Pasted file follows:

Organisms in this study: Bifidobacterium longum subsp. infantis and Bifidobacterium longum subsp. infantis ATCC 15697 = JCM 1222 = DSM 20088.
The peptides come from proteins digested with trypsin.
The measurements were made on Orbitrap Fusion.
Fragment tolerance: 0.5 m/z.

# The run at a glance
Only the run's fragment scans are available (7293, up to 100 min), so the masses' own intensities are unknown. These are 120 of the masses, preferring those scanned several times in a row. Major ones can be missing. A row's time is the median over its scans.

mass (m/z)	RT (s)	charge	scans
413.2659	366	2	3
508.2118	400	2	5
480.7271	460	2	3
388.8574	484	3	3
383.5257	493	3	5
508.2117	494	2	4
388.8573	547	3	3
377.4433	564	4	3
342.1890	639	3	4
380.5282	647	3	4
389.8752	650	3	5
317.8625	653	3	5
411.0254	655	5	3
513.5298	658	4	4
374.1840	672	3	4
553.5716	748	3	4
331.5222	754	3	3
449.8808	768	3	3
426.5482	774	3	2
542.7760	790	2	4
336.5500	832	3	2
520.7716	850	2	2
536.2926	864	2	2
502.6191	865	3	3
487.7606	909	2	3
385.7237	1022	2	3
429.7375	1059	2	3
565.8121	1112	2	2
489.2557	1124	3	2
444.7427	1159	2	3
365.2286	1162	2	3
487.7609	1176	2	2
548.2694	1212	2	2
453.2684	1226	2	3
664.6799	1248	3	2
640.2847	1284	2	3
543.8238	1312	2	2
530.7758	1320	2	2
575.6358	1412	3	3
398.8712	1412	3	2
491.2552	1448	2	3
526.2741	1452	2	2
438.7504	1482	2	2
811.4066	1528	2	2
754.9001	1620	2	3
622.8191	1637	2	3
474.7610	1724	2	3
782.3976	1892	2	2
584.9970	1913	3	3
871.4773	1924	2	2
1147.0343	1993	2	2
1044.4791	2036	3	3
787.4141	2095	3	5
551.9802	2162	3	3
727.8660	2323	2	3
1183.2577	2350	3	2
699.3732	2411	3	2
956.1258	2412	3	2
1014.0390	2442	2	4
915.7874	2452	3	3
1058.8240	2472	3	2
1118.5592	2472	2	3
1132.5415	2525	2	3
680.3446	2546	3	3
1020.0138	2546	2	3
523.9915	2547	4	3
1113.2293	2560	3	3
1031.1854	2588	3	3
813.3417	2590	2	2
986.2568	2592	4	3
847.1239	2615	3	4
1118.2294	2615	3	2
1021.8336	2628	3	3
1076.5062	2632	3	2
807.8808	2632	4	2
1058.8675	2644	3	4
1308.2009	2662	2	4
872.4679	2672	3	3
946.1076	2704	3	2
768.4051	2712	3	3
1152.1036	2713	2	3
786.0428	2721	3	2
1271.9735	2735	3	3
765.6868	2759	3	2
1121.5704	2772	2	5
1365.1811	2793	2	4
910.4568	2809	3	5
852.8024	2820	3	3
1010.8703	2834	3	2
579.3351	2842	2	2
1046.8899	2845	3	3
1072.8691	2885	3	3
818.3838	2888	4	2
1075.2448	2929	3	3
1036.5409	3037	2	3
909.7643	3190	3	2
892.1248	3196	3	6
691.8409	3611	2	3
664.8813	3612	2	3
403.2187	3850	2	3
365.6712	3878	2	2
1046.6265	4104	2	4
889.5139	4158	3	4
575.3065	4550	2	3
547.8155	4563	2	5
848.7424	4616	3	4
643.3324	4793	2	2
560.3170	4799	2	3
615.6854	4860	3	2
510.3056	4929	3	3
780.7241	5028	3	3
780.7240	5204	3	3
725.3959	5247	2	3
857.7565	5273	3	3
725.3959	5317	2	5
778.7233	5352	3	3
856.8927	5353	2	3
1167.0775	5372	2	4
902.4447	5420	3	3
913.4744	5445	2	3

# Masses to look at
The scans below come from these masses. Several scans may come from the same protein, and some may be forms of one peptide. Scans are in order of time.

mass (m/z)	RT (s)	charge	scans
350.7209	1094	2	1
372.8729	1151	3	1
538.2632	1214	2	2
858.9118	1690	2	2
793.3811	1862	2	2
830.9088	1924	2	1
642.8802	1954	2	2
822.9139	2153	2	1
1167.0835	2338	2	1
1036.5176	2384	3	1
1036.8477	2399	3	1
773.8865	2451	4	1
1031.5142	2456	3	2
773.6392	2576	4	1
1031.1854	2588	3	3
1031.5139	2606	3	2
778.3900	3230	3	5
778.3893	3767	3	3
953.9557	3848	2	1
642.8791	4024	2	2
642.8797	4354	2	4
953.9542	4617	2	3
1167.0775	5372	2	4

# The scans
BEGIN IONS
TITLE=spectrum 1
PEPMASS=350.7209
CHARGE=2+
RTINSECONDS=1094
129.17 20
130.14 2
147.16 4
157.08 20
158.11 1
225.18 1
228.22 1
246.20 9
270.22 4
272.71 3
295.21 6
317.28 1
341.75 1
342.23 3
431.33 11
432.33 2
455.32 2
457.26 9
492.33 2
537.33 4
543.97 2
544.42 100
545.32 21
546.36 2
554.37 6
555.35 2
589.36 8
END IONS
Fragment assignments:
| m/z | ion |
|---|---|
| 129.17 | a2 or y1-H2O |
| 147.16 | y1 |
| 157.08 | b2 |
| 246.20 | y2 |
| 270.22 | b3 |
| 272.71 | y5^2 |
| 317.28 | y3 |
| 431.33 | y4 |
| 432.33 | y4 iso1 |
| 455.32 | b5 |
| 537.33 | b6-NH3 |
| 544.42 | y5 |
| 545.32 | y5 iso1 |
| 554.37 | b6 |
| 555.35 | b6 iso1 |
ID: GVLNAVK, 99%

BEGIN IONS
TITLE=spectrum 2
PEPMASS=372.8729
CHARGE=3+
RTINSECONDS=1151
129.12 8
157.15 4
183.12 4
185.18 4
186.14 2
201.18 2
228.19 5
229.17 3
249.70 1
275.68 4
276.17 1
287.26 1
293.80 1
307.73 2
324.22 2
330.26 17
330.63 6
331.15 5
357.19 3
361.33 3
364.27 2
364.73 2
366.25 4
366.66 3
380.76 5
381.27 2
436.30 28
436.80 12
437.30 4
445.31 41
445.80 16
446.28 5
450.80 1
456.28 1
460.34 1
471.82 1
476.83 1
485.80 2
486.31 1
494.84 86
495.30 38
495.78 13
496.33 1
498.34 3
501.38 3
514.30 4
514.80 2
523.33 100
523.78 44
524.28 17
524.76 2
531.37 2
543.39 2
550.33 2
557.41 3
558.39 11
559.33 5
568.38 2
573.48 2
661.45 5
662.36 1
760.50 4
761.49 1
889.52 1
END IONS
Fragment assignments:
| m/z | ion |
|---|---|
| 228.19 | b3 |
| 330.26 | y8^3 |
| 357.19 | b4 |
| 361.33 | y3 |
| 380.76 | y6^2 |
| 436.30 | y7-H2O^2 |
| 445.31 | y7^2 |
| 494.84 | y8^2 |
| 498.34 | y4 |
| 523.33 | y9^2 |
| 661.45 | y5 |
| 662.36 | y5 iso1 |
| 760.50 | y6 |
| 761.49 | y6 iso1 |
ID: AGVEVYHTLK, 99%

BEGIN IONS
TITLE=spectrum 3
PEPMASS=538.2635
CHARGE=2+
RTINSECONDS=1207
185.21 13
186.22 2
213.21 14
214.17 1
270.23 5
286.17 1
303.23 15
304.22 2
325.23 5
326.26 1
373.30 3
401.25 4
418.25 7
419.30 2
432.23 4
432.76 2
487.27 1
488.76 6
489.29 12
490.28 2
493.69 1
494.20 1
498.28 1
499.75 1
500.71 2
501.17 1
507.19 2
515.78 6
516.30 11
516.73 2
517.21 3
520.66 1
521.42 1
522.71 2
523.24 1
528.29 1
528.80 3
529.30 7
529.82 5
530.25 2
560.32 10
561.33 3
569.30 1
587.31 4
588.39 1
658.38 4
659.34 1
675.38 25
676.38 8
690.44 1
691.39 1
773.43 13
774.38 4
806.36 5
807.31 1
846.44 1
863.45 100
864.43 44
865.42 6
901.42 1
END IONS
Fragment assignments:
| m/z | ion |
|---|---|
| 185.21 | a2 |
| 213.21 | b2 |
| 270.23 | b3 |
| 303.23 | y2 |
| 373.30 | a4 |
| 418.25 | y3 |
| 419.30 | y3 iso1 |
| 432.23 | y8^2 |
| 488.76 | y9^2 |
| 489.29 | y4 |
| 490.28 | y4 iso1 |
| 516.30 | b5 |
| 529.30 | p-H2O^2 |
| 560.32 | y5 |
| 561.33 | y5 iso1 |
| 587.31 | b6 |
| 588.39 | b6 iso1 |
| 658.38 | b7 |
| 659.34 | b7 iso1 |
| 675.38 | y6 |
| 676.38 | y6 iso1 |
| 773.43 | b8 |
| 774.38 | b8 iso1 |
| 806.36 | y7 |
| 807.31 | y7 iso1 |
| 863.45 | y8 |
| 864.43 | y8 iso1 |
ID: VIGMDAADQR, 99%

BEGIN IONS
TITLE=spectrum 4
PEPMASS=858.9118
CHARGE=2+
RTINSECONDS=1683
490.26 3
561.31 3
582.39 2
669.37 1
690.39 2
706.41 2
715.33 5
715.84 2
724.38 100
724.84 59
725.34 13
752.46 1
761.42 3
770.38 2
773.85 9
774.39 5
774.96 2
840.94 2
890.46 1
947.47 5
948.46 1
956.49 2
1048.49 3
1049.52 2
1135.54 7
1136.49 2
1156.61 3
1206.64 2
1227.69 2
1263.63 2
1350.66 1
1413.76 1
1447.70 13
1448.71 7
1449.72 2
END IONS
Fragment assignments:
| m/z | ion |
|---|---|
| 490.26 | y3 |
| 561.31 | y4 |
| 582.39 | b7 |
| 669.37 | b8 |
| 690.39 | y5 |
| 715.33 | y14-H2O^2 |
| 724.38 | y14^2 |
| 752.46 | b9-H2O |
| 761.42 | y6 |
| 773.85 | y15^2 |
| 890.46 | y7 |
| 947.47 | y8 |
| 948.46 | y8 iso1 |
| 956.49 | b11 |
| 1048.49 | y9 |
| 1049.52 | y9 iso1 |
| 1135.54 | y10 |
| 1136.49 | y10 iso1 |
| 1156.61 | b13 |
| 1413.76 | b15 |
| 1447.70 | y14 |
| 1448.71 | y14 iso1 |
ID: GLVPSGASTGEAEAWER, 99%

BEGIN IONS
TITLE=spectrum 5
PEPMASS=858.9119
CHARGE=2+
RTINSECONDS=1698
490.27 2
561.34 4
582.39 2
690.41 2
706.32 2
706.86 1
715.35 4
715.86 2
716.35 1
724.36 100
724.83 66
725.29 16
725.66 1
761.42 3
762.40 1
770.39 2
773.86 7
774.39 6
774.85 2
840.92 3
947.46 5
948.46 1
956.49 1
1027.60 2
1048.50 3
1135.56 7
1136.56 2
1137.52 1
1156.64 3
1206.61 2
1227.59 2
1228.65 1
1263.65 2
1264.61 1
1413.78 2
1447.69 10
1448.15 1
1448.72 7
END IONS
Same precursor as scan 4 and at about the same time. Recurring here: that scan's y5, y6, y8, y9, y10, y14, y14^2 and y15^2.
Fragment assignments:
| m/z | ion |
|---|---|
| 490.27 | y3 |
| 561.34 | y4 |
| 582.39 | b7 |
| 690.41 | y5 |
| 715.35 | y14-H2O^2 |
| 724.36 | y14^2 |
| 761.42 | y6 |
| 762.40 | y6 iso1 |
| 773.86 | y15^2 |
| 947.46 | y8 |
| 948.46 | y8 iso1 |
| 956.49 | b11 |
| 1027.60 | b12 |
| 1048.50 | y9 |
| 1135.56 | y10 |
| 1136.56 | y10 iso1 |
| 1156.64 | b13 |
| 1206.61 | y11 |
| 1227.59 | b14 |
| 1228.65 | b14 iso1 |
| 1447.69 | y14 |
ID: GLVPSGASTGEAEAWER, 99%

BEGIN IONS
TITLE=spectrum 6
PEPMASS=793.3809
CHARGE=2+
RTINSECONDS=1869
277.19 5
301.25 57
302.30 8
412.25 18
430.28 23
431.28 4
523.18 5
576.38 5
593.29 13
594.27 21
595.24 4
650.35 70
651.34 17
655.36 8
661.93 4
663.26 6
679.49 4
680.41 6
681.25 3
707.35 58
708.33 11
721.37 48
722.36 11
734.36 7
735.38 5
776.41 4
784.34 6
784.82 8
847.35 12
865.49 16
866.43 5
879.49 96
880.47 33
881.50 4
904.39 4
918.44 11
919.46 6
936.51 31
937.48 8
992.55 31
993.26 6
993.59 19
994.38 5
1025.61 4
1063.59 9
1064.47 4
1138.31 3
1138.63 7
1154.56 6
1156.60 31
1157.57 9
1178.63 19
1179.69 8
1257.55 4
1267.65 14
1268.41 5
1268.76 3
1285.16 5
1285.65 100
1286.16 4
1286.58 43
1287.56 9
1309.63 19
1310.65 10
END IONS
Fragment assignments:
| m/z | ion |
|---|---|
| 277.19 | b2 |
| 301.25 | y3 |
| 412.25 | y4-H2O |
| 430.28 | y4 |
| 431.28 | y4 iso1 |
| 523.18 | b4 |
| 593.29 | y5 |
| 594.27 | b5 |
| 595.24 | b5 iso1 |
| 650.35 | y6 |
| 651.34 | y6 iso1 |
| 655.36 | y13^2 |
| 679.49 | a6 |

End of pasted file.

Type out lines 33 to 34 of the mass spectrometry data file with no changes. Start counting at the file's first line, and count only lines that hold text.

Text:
385.7237	1022	2	3
429.7375	1059	2	3